Jules: Yeah. Sometimes, you know, that's why a lot of these stories aren't told, because they are difficult. Sometimes it deals with topics like slavery or the Japanese internment during World War II. Those are stories that are really tricky. They’re things that, you know, we're not proud of as Americans. But I think it's really important that as a country we remember that history and act on it as we move forward.
Peter: So I just wanted to review where we have been through the last couple of years with the podcast. In the first year, we really focused on looking at the program overall.
Jules: Yeah, season one really focused on what National Heritage Areas are and how they work. It talked about the purpose of National Heritage Areas, to share and protect natural and cultural resources, everything from history and historic buildings to nature and recreation, and also to promote local economic development and sustainable tourism in the communities within the Heritage Area.
Peter: Yeah, and then last year, although we sort of started out talking about some different projects— trails and an art program up in the Upper Housatonic Valley—the last few episodes were really about immigration and social justice.
Jules: Yeah, season two dove a little bit more into the programs and the initiatives of the National Heritage Areas, a little more detail on that. Trail projects, art programs, different projects related to social justice, like the Underground Railroad Center up in Niagara Falls.
Peter: Oh, right, yeah.
Jules: And of course the immigration history in Baltimore. So how these heritage areas are able to share and advocate for this history, why it's important, as well as these other activities: nature, recreation, conservation, those sorts of things.
Peter: Yeah. Yeah, so I think the notion to tell some different histories and stories this year, you know, connects well with what we did sort of at the end of last year's season. It will really be a good continuation and a deeper exploration of stories within heritage areas. The other thing I just want to note is that while we're located here in Philadelphia and focused on the Northeast Region, we really try to look at the whole program and heritage areas all around the country. I'm certainly hoping we will, you know, maybe be able to spend a little time looking at some of those new heritage areas that were designated, and kind of get an idea of some of what their themes and stories will be as they get developed in their management plans.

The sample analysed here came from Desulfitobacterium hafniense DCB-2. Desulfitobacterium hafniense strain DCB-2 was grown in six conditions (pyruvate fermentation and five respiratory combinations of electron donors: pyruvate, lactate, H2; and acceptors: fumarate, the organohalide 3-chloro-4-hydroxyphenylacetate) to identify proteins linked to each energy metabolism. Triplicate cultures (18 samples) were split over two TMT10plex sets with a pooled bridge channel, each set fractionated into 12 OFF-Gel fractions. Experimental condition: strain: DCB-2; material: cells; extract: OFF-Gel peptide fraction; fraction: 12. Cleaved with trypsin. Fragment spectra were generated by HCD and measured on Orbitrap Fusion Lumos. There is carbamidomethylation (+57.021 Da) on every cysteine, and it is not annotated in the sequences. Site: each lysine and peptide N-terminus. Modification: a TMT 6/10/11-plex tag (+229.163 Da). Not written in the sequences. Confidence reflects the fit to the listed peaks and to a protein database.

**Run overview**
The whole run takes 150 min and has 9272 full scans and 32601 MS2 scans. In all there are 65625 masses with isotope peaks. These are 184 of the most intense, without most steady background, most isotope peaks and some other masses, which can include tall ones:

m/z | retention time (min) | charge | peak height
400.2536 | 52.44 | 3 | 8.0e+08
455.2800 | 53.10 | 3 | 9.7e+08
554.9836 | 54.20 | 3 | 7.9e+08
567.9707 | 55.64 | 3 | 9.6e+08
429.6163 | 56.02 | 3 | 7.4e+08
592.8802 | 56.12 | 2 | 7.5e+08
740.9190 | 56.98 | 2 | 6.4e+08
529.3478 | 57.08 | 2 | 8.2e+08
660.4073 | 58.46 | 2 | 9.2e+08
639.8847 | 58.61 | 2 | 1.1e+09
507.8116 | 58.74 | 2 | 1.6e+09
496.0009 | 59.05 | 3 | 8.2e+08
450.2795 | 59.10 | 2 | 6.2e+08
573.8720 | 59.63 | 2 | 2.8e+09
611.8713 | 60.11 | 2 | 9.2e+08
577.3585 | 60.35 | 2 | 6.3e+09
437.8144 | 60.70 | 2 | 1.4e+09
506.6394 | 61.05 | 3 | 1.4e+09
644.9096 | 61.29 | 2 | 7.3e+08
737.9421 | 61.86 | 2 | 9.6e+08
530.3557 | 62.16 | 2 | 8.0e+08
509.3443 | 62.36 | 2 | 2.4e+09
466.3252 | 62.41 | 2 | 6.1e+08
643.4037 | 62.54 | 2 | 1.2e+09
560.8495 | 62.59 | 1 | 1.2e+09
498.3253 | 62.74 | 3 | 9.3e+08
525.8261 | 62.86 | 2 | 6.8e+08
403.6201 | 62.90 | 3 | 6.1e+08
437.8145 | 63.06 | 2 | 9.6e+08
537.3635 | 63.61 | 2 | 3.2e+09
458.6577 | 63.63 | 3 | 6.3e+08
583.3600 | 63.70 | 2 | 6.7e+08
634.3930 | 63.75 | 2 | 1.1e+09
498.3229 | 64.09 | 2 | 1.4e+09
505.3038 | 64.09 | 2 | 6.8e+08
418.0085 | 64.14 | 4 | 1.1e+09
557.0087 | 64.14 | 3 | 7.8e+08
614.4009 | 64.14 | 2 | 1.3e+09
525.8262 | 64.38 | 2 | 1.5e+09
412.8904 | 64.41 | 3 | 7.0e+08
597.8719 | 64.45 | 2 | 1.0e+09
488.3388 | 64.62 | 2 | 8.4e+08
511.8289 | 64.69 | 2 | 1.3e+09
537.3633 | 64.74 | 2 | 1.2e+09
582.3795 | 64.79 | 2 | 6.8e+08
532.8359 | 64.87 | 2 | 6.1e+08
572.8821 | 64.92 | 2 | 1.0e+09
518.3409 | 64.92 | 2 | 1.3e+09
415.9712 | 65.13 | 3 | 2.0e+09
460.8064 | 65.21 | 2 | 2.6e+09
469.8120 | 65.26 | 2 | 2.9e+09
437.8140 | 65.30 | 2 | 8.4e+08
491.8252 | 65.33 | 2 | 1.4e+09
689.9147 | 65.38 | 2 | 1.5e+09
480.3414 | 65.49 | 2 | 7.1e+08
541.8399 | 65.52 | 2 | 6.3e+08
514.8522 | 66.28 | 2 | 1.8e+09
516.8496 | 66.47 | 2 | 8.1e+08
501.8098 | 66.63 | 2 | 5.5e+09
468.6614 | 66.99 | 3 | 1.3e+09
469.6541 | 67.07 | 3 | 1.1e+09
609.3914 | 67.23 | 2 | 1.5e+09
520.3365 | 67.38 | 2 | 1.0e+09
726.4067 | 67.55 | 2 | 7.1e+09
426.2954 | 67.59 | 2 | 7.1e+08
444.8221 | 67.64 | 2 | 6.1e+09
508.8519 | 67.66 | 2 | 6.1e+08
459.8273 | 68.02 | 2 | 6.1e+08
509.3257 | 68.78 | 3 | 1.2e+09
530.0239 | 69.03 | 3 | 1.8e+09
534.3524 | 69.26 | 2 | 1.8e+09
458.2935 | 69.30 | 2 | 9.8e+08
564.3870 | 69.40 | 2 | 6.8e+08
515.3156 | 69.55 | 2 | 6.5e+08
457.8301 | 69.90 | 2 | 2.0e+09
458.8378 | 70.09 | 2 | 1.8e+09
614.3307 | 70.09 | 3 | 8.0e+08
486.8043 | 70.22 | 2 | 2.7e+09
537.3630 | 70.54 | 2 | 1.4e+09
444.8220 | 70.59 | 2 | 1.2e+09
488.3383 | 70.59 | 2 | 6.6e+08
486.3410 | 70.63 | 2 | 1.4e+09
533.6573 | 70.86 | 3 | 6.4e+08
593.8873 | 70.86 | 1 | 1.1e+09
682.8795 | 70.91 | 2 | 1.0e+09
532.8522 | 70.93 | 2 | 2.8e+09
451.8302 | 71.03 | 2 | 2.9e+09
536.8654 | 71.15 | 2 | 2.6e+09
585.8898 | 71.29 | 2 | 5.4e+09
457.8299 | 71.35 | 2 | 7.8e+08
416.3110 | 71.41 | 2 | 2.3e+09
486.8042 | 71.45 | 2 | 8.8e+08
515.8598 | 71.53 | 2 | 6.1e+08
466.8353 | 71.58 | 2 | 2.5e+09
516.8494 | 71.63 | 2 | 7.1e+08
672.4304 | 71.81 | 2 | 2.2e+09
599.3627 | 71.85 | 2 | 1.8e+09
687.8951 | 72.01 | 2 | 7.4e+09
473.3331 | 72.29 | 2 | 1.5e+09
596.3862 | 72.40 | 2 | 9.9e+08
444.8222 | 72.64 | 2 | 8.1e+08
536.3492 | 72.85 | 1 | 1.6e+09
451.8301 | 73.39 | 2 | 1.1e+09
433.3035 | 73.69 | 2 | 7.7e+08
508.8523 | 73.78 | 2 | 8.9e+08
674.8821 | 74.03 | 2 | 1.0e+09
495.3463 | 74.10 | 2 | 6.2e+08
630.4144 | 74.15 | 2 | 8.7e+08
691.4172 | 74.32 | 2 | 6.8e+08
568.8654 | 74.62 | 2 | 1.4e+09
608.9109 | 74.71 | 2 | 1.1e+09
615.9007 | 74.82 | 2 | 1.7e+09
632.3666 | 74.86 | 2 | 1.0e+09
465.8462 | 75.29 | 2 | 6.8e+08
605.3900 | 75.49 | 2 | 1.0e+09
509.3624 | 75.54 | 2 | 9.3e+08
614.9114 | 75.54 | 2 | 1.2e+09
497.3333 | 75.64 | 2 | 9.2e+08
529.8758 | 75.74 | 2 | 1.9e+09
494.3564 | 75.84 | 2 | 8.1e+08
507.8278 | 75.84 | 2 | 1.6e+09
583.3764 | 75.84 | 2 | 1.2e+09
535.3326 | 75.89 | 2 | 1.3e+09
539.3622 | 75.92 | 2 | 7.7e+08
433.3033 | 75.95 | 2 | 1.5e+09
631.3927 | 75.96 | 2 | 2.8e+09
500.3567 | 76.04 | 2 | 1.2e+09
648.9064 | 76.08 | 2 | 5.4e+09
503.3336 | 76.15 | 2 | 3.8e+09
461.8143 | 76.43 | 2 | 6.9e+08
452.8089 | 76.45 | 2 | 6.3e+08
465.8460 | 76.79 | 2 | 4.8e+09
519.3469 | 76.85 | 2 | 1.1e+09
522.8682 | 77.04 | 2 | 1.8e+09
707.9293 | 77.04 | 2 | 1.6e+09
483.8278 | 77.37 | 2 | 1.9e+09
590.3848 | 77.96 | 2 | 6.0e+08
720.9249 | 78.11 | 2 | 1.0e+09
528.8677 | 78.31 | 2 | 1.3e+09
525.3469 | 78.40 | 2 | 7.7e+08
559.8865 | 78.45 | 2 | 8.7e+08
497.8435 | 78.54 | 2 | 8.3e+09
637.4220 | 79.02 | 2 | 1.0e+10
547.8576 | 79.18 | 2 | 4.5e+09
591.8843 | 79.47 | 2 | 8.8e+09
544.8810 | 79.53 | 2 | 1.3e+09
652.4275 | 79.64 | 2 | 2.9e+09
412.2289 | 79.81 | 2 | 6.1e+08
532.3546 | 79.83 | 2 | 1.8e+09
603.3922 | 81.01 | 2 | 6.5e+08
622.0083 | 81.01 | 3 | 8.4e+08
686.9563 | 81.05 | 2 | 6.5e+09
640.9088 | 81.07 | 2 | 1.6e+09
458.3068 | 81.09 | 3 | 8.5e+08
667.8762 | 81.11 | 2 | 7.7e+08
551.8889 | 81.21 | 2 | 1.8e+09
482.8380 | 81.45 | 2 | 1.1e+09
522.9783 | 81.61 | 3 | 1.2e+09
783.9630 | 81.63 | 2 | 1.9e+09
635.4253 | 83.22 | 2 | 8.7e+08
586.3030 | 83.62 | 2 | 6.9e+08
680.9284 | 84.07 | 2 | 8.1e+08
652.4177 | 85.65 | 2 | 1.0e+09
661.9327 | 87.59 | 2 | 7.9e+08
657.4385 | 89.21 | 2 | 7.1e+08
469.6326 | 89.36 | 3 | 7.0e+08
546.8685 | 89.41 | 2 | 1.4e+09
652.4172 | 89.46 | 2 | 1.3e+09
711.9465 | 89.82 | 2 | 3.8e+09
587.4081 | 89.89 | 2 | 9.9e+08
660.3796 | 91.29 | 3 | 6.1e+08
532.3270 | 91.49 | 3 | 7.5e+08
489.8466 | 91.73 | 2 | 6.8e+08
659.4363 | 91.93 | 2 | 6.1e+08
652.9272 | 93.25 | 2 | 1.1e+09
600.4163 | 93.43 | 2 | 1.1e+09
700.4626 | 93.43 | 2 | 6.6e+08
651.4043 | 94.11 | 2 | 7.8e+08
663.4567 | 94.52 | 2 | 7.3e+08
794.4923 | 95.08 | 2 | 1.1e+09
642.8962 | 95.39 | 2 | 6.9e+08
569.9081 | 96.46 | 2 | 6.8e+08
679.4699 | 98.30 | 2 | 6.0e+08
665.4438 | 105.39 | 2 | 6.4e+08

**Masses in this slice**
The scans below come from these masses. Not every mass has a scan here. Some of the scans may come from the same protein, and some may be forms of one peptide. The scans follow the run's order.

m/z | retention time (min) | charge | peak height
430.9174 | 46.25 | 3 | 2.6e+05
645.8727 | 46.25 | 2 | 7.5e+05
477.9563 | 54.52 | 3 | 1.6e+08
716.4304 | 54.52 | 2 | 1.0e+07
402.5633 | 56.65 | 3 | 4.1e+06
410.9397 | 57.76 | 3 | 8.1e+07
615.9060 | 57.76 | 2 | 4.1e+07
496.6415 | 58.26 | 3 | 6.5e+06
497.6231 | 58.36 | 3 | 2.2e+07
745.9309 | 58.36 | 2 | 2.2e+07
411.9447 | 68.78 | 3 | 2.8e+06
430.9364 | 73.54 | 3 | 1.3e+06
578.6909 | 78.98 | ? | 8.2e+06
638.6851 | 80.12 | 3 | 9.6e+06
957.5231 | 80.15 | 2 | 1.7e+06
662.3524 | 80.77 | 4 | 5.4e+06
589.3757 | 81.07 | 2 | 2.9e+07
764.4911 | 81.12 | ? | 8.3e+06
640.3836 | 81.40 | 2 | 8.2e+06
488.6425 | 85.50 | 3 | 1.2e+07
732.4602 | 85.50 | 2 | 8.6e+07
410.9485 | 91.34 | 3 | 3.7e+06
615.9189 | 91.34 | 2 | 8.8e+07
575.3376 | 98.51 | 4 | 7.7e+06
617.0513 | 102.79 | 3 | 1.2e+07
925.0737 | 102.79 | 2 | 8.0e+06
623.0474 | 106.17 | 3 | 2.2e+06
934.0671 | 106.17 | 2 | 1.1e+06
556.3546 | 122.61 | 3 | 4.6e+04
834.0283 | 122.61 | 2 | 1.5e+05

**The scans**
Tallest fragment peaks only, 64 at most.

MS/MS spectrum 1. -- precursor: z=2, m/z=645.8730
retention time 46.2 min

Jules: Yeah, that would be great. I'm already talking to some heritage areas in the Southeast, the Gullah Geechee Cultural Heritage Corridor, working on an episode for that. Also one in the Great Basin National Heritage Area, which is out in Nevada and Utah, so we'll be able to get some more coverage from across the country. And it would be great to have some of those new heritage areas involved as well.
Peter: Yeah, that's great.
Jules: We hope you enjoy season three of the podcast.
Jules: We'd like to thank James Farrell for writing and producing our theme song. This introduction was recorded at the National Park Service Northeast Regional Office in Philadelphia,
Episode 3.1 - Black Soldiers in the American Revolution
Jules visits the Crossroads of the American Revolution National Heritage Area in New Jersey to learn about black soldiers in the American Revolutionary War. She speaks with Daryian Kelton, a historical reenactor and educator at the Old Barracks Museum in Trenton, who explains the role black soldiers played on both the American and British sides during the war.
Daryian tells the story of Colonel Tye, a formerly enslaved man who became the leader of the “Black Brigade,” a band of men who raided the countryside of New Jersey on behalf of British Loyalist forces. Daryian describes his experiences roleplaying historical figures such as Colonel Tye for educational programs with local school groups.
Jules also sits down with Janice Selinger, Executive Director of Crossroads of the American Revolution NHA, to hear about some of the programs that the NHA has helped to develop. These include programs for the 250th Anniversary of the American Revolution, the Revolutionary Neighbors program, and a project to bring local students to the Old Barracks Museum to learn about the history that happened in their own backyard.
Episode 3.1 - Black Soldiers in the American Revolution
In Episode 3.1, Jules sits down with Daryian Kelton and Janice Selinger from the Crossroads of the Revolution National Heritage Area to learn about black soldiers in the American Revolutionary War and how the NHA helps share that history.
- 23 minutes, 42 seconds
- Credit / Author:
- NPS Northeast Region
- Date created:
[National Heritage Areas Podcast
Episode 3.1: Black Soldiers in the American Revolution]
Peter: Hello, this is Peter Samuel. I'm the National Heritage Areas Program Manager in the Northeast Region for the National Park Service. I'm here today with Jules Long. Jules, tell us about what you did.
Jules: So for this episode I went out to the Crossroads of the American Revolution National Heritage Area. That's out in New Jersey. And this Heritage Area is pretty cool because it has a theme. That's the American Revolution really focuses on the history of the Revolutionary War and the impact of that— that's because there is so much of that history there in New Jersey.
Jules: I went out there to meet with Daryian Kelton, who works as an educator at the Old Barracks Museum. He's also a historical reenactor, which means he gets to wear cool historical outfits, dress as a Revolutionary soldier, and even act in first-person, be able to talk as if he were an actual historical figure, which the kids really like—we'll talk a bit more about that as well. And he told me a little bit about black soldiers in the American Revolution. The reason why I wanted to go out there and talk about the story a little bit is that this is history that I really didn’t know about until recently. I didn't realize there were black soldiers in the war. Somehow that was missed in my education.